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Title: Dog sensitization and allergy to mites: do they respond the same way to poultry red mite as to house-dust and storage mites?
Authors: Martins, Luís
Ventura, Ana
Brazis, Pilar
Cerrato, Santiago
Keywords: Dog
Issue Date: 26-May-2018
Publisher: European Academy of Allergy and Clinical Immunology
Citation: Martins LM, Ventura AC, Brazis P, Cerrato S. Dog sensitization and allergy to mites: do they respond the same way to poultry red mite as to house-dust and storage mites? P1876. EAACI Congress 2018. Munich, 26-30 May.
Abstract: Background Dermanyssus gallinae, the European poultry red mite (PRM), is a common ectoparasite of laying chickens and pigeons but can also feed on other birds, humans and domestic animals, causing from mild discomfort to severe dermatitis, with possible transmission of several infectious agents. In affected dogs clinical signs resembling flea allergy were reported, but very little is known about either a possible type I hypersensitivity to PRM in dogs or an eventual cross-sensitization with house-dust or storage mites. Investigating on IgE-mediated allergy to PRM in dogs is important from both veterinary and human health perspectives as knowledge about an IgE-mediated allergy in humans and their dogs, and possible cross-sensitization with dust and storage mites will favor a better clinical approach. Our aim was to clarify i) whether there is evidence of type I hypersensitivity to PRM in dogs, by testing for specific IgE to PRM and ii) the possible occurrence of cross-sensitization with dust and storage mites. Method Sixteen dogs with long-lasting close contact with chickens from traditional bird houses and 5 control dogs from an allergy outpatient consultation, with no direct contact with birds, were subjected to commercial intradermal tests for the most common dust and storage mites (Diater, Spain) and with D. gallinae extract (LETI, Spain) in four concentrations (1, 0.5, 0.1 and 0.01 mg/mL). Serum specific IgE (sIgE) to PRM was determined by ELISA at LETI Animal Health Laboratories (Spain). Results Three control dogs presented positive IDT to PRM and 2 were negative, each of them to every concentration. IDT were found positive in 10 chicken-contacting dogs with 0.1 mg and in only 6 with 0.01 mg/mL. IDT response to PRM was found gradual between 0.1 and 0.01 mg/mL of extract concentration. Serum sIgE to PRM was detected in 1 control (20%) and in 7 (44%) chicken-contacting dogs. No significant correlation was found between PRM and dust and storage mites IDT and between IDT and sIgE to PRM. Conclusion The adequate PRM IDT extract concentration could be in the 0.1-0.01 mg/mL range. Close contact with infested chickens, hence with PRM may conduce to a possible state of sensitization with detectable sIgE without allergy, necessarily. Sensitization and allergy to PRM may be independent from their equivalent to dust and storage mites.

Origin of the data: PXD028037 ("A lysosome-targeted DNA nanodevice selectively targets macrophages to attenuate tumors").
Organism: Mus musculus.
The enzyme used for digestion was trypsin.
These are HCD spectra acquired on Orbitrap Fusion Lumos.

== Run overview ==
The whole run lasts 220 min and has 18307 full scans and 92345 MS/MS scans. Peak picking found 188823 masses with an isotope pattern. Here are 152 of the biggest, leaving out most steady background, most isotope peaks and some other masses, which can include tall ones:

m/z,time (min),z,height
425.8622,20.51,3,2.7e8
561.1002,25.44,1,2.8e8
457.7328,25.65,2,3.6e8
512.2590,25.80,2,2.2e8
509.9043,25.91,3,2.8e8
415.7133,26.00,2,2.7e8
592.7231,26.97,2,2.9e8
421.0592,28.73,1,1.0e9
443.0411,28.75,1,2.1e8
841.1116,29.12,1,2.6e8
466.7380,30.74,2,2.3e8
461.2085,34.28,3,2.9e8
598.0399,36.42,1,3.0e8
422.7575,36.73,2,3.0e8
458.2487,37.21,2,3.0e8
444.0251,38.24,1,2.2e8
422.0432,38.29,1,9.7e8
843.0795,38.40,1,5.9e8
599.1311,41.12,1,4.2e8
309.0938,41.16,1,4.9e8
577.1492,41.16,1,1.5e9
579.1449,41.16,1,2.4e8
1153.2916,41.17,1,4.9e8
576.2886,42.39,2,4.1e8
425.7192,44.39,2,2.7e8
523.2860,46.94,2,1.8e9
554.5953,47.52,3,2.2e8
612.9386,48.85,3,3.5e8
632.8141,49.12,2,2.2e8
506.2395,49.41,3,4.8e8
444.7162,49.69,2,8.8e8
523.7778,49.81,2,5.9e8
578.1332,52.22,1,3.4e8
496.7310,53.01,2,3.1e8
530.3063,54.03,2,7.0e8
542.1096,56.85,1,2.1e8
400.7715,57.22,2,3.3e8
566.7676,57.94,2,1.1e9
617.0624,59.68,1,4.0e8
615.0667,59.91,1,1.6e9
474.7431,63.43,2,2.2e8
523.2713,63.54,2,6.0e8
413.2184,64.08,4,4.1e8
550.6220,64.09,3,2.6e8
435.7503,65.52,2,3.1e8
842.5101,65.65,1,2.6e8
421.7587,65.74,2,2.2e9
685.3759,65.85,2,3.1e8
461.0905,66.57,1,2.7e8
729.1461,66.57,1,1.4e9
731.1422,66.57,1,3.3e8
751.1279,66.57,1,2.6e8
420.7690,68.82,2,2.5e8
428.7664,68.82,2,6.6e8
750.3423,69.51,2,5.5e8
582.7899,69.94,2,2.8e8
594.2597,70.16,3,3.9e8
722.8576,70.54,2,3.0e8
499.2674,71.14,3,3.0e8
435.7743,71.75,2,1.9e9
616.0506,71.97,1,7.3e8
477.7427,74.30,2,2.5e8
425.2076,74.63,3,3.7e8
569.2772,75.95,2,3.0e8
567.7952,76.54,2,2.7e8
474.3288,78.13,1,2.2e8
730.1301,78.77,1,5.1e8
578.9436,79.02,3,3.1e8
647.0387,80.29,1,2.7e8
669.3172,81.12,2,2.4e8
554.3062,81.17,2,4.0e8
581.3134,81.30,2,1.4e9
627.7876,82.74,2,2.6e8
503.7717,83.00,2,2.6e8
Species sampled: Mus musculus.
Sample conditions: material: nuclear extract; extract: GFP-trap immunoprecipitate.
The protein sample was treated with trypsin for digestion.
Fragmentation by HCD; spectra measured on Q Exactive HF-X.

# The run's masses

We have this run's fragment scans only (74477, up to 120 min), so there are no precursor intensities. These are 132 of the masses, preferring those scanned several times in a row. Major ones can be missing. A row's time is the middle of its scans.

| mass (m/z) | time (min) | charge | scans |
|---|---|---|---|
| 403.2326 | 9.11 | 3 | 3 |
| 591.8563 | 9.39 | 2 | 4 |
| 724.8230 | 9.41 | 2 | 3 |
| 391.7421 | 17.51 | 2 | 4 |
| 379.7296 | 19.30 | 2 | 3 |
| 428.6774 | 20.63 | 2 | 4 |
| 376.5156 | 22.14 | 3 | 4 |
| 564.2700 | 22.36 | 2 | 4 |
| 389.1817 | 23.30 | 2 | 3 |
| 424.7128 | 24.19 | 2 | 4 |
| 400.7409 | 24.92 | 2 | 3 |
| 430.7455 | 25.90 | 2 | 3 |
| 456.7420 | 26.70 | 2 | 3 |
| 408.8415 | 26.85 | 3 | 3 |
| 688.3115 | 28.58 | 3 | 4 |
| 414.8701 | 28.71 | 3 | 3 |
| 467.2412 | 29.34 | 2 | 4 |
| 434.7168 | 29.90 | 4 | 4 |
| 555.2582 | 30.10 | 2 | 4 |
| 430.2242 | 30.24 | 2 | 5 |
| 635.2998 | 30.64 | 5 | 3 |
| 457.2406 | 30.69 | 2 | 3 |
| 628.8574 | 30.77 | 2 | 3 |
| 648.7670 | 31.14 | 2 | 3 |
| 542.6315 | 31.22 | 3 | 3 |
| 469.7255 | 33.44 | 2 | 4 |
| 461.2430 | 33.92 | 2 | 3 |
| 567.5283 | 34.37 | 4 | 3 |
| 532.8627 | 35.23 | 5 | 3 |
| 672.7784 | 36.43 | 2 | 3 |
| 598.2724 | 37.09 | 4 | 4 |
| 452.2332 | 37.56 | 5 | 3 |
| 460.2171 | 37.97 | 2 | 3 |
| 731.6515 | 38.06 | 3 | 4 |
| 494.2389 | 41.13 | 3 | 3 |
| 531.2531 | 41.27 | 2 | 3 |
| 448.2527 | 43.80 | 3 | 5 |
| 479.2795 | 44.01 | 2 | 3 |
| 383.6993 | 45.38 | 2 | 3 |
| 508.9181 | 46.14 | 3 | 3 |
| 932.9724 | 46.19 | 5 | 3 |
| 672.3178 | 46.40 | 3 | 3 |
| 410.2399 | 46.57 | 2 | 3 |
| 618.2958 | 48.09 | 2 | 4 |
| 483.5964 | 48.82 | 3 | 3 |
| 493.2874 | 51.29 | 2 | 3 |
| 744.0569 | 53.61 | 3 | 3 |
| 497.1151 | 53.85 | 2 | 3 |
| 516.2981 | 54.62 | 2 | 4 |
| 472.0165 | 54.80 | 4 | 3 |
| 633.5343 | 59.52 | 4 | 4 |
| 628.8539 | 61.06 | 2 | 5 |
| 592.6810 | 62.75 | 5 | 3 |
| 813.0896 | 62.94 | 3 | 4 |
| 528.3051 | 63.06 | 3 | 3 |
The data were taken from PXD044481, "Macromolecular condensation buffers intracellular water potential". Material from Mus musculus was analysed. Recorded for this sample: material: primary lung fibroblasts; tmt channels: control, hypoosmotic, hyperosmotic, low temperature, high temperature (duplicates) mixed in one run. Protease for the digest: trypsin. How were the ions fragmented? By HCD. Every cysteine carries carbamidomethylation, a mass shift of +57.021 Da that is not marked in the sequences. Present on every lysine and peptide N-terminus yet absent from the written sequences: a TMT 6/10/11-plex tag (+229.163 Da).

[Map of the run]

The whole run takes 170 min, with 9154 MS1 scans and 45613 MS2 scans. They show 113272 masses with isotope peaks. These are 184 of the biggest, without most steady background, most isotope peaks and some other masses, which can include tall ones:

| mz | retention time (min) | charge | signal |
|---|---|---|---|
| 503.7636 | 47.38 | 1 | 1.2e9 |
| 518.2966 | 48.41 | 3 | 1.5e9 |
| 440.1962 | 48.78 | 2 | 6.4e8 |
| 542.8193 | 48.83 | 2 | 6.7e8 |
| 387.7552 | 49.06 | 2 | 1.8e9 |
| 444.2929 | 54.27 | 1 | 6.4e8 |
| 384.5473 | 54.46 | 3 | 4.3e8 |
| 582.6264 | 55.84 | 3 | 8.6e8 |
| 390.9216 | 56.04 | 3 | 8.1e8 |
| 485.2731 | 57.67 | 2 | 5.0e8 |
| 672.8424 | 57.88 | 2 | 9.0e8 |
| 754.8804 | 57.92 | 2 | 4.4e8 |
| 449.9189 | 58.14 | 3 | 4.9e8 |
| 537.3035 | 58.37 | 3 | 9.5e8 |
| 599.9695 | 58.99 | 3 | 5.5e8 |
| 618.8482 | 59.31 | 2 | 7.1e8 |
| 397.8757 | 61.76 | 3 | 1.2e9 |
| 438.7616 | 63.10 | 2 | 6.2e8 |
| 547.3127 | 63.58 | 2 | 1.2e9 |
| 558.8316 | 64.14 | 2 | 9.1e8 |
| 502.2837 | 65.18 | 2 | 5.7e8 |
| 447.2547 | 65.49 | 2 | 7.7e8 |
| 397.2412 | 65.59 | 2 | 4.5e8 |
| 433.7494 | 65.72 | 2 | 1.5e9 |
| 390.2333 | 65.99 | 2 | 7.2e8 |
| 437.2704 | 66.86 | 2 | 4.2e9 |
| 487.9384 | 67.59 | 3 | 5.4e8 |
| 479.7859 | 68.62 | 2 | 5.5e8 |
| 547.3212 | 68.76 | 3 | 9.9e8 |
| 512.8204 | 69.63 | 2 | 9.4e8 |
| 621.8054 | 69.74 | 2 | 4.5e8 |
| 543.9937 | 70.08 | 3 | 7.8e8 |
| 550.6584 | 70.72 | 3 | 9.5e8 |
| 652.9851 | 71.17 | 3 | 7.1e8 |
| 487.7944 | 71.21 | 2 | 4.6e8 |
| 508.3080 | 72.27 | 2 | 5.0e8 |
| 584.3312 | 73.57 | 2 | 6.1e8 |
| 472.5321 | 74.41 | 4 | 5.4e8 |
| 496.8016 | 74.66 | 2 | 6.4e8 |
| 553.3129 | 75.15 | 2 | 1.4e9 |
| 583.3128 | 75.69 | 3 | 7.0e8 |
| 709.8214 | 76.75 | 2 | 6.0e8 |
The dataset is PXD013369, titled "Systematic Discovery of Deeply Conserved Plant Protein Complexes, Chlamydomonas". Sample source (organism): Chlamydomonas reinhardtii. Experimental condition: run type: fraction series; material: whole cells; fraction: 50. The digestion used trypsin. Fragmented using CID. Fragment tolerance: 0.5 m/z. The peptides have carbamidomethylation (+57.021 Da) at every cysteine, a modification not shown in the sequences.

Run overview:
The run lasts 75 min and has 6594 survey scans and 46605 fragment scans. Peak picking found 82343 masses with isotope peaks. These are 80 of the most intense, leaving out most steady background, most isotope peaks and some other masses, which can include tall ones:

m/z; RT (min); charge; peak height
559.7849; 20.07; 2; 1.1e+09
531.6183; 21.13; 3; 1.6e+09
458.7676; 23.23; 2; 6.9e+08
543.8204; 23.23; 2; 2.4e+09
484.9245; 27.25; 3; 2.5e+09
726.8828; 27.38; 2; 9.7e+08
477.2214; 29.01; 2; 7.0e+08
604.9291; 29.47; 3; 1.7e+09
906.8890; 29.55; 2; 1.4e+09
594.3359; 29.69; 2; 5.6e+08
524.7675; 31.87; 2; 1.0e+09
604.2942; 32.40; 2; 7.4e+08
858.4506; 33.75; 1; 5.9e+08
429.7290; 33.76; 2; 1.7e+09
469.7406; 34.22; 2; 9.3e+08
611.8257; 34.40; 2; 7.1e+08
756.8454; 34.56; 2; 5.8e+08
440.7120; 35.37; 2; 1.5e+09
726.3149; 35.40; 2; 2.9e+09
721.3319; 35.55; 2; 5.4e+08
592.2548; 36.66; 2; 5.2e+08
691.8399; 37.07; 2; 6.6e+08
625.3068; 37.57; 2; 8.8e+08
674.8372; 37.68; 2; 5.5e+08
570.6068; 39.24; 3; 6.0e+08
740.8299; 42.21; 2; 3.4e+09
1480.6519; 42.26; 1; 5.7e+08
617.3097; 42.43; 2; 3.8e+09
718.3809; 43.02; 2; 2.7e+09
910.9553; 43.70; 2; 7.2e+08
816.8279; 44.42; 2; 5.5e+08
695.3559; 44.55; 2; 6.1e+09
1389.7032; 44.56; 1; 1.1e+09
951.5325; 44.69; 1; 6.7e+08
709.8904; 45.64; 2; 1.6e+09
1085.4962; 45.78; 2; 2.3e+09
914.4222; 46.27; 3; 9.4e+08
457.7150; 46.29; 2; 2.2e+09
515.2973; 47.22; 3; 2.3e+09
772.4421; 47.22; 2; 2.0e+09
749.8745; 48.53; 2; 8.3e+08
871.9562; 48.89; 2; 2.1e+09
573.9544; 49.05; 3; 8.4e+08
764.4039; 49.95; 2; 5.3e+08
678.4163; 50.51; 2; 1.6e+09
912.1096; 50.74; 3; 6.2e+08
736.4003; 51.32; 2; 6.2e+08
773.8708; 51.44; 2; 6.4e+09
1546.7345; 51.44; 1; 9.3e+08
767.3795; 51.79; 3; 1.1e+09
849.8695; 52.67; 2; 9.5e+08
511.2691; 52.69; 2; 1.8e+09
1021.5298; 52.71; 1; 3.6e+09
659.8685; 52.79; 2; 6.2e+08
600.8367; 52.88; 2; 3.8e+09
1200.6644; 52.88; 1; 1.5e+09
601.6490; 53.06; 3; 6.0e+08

Type: lecture
Appears in Collections:MED - Comunicações - Em Congressos Científicos Internacionais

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